You're entering a contract negotiation. It's a one-time deal and you don't even like the people you're negotiating with, so all you want is to get the most value you possibly can out of the contract, which currently is open with respect to price and some term provisions. In your preparations for the deal you've noted one provision in particular is worth $300,000 to your firm if you can get option A instead of B. Having done your homework you're pretty sure the other side wants option B and that it's worth $450,000 to them.
What does your perfect deal look like?
You're meeting with a potential customer for your product. You don't like the buyer and for whatever reason know your firm will never do business with them again, so all you care about is maximizing your profit on the sale. The product in question costs you $300,000 to make and from your research you're pretty sure that it's worth about $450,000 to them.
If the meeting goes well, will you sell it to them?
Most people consider the question in scenario two to be a no-brainer. You obviously want to sell the product and the only question is how close to $450,000 you can set the price. A lot of those people will envision the perfect deal in scenario one as having option A (the one that is worth $350K to their firm). On a fundamental level, however, these are identical questions. In both cases you have something that is worth $300,000 to you and 50% more to someone else and the question is who, ideally, should own it at the end of your discussion. The difference is that in negotiations we think in terms of winning, which translates to getting our way and avoiding anything that imposes costs on us. Business, on the other hand, is all about selling things that cost us less than they're worth to someone else; no one thinks they got beaten because someone bought their product.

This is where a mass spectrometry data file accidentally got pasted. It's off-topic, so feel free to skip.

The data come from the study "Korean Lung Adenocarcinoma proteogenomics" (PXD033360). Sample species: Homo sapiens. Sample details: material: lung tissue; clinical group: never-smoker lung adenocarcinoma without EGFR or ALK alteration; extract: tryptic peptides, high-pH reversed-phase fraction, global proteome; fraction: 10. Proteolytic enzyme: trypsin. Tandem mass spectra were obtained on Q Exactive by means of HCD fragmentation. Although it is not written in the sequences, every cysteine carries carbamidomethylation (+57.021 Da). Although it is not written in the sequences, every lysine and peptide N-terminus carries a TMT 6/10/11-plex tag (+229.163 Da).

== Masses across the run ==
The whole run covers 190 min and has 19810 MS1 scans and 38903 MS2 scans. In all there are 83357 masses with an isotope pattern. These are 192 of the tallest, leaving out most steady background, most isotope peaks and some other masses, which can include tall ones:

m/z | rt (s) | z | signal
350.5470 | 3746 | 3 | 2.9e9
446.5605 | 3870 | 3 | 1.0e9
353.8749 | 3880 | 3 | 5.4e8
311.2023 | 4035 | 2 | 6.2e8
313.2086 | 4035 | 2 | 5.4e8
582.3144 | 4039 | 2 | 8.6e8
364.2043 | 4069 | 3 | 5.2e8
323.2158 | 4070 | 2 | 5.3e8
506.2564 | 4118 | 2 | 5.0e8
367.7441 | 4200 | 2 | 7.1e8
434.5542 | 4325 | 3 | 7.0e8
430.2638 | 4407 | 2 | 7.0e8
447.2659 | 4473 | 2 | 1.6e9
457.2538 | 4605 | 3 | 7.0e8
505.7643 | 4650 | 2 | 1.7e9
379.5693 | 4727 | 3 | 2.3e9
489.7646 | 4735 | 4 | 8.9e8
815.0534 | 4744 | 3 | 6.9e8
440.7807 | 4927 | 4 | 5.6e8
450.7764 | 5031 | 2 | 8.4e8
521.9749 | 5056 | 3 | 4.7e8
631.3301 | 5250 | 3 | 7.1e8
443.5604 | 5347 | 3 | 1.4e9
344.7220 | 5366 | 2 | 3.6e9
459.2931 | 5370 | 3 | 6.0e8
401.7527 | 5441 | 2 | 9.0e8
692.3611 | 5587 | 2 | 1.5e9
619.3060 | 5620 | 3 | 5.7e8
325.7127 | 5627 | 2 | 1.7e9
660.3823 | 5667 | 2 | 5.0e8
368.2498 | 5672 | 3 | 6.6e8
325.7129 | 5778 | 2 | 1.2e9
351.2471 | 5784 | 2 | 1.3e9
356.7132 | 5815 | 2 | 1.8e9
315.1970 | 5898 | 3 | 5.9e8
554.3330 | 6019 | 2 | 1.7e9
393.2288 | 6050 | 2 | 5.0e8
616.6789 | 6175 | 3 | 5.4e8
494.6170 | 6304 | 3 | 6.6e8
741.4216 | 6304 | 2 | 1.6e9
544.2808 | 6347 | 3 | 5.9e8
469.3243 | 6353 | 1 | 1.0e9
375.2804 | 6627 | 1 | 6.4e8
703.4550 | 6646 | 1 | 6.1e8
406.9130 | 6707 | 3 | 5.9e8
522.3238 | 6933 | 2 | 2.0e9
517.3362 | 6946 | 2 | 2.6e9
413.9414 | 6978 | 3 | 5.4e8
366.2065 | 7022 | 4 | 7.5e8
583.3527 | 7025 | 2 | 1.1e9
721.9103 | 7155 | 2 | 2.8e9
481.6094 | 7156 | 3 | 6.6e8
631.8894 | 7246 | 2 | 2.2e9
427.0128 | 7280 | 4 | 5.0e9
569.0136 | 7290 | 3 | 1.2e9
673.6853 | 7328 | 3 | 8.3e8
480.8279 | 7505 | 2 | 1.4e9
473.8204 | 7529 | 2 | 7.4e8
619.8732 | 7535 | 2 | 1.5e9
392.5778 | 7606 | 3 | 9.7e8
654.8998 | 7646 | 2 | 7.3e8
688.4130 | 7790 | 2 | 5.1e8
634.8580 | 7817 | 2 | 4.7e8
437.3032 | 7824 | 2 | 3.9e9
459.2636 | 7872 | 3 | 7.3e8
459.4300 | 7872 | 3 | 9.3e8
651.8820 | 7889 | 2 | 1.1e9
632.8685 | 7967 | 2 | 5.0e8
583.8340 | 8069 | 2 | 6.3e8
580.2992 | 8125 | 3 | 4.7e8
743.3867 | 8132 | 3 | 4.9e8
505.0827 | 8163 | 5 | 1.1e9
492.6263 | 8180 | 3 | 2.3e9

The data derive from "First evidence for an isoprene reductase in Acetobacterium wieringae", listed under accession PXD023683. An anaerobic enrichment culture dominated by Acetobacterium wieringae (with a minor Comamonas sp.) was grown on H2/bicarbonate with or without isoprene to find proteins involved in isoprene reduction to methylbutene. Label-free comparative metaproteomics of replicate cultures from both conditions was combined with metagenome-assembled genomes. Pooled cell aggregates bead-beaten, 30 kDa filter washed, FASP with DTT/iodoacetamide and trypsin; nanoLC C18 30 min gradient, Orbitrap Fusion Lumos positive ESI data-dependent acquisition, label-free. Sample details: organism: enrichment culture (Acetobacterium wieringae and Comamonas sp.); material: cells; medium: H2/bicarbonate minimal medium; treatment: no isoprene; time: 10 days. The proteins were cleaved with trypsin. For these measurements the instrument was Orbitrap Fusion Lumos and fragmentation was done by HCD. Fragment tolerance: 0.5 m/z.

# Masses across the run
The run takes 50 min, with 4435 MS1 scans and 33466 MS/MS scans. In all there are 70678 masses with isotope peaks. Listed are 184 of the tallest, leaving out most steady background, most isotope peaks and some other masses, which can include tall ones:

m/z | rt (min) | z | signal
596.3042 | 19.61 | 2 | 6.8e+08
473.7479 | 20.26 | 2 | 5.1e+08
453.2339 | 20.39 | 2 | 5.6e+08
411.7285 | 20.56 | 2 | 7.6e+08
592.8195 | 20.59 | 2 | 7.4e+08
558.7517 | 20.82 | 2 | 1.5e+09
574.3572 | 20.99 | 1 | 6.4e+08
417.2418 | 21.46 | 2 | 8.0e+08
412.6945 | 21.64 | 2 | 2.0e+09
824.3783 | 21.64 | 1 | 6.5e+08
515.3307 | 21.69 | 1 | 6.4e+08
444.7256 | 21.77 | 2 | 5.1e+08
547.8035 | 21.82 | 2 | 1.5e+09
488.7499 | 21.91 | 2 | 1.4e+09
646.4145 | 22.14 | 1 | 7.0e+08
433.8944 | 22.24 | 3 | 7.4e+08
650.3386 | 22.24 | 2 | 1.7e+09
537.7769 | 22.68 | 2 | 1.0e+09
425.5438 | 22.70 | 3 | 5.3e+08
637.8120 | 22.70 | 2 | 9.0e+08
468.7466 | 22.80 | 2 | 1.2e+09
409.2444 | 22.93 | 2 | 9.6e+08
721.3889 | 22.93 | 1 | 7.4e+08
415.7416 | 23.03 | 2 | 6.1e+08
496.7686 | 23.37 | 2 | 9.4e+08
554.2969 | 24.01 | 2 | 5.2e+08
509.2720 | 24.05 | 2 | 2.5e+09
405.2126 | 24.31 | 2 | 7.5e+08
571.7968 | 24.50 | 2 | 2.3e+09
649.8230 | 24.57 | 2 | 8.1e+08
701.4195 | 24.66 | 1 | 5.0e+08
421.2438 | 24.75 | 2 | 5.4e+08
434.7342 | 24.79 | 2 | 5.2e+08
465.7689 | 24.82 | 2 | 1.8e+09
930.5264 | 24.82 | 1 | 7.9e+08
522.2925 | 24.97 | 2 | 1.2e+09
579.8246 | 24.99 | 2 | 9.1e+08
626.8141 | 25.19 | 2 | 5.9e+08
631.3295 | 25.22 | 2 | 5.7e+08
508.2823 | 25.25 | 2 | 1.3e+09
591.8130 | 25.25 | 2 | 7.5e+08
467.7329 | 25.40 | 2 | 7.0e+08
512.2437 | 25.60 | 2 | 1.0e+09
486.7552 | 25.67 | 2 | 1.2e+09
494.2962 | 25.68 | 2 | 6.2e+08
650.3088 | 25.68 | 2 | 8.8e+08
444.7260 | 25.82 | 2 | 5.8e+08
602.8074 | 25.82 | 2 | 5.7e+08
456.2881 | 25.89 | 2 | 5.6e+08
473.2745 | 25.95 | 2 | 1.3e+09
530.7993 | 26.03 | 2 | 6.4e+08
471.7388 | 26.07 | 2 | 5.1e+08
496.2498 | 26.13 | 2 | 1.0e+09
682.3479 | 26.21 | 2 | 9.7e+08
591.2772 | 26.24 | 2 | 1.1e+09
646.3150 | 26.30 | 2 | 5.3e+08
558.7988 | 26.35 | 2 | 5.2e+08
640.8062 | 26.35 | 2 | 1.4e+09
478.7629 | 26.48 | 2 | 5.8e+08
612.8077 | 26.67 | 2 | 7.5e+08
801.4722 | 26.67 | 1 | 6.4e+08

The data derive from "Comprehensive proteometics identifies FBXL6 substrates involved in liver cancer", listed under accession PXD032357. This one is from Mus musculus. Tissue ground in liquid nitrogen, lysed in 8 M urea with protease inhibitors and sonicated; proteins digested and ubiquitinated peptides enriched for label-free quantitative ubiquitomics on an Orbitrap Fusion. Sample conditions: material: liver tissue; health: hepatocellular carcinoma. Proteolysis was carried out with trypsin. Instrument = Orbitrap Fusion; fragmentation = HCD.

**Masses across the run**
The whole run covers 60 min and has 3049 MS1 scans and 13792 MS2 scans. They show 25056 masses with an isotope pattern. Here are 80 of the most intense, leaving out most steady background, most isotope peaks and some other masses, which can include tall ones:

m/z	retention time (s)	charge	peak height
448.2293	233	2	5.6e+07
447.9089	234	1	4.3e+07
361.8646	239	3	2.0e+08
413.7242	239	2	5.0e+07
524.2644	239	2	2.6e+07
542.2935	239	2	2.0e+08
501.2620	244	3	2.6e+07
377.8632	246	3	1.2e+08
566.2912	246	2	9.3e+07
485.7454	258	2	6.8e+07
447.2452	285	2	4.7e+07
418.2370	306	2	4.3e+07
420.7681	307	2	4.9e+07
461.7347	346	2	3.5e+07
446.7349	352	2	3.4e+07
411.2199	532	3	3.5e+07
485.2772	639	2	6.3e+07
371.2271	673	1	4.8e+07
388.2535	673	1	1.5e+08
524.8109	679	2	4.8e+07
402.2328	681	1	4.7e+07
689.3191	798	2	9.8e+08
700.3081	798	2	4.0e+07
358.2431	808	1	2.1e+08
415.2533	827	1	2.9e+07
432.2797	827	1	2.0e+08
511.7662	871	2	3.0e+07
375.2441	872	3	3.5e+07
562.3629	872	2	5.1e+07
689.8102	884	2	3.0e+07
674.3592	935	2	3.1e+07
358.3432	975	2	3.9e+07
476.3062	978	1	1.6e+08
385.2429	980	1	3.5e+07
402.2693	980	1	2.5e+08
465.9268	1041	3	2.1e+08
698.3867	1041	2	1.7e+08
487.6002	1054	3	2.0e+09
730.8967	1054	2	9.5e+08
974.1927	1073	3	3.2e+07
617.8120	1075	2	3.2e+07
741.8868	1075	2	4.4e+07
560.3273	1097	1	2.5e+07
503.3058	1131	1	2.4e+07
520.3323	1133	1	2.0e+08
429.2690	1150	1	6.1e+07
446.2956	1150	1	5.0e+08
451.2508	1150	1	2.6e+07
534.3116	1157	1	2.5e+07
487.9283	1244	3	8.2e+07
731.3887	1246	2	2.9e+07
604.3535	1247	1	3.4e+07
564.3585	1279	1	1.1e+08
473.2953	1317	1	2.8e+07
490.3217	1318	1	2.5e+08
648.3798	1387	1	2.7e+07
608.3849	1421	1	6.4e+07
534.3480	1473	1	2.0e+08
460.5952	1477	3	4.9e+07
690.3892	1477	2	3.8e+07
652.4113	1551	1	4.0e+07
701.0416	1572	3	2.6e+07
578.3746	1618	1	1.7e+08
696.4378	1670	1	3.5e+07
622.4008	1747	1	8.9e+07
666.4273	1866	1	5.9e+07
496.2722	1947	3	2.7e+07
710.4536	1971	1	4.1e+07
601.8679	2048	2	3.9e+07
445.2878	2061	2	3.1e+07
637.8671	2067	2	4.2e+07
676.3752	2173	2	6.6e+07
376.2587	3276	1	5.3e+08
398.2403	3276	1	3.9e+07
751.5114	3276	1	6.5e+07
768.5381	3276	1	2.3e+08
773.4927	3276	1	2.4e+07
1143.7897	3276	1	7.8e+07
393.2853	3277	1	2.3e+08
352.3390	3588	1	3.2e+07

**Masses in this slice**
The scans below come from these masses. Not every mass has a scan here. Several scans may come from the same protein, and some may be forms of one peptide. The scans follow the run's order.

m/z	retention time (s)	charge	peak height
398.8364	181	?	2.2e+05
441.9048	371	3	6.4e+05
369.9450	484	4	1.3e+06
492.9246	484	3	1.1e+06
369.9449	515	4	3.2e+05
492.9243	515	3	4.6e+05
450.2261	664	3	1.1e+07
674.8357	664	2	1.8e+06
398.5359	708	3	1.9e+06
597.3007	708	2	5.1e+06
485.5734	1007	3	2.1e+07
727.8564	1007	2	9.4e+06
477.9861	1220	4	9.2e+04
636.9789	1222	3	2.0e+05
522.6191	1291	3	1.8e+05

Let's assume you got a deal with option A. You and your counterparts are a combined $150,000 poorer than you should be. For any possible deal with option A, you can make deals with option B that make each party better off.
Let's say the total value of the deal to you (with option A) is $1 million better than your BATNA. Since you did such a good job and captured most of the value, the other side is only $400,000 better than their BATNA. Now let's change the deal so that you get $375,000 more but they "win" on the provision and get option B. Now the deal is worth $1,075,000 to you and $475,000 to them. You didn't lose on the clause -- you sold it to them for more than it cost you to give it up.
The Win-Win approach to negotiations is popular for the same reason that businesses like to sell things. If something is worth more to you than it is to me, you should end up with it. If it's mine, I should sell it to you. If it's yours, you should not sell it to me. If it's part of a negotiation, it should end up going your way. The key point is that you aren't giving it away; you're selling it for a gain. You're making a concession in exchange for another concession that is worth more to you than what you gave up.
Most negotiations are about more than just price. They include payment terms, guarantees, exclusivity periods, options to share upside, protection against downside, how disputes will be resolved, etc., etc. Many of these issues are quite important to one or more parties but they are rarely equally important. The win-win approach enables the parties to discover where things are valued differently and for the parties who value something the most to buy it from their counterparts. This increases the value of the deal, often resulting in greater gains than could be accomplished by value capture alone.
One of my professors put it like this. If you're negotiating with someone over how to divide a pile of money on a table would you rather that the table had one million dollars on it or ten million? Good negotiators want the amount of money on the table to be as big as possible. They certainly don't abandon value capture (and, indeed, there's no need to) but they know that it's a lot more fun to divide ten million dollars than one million.
We'll look at how to identify win-win opportunities and how not to sacrifice your value capture position in later posts...but for now, go back to scenario one. Are you excited about "losing" your preferred option? You should be.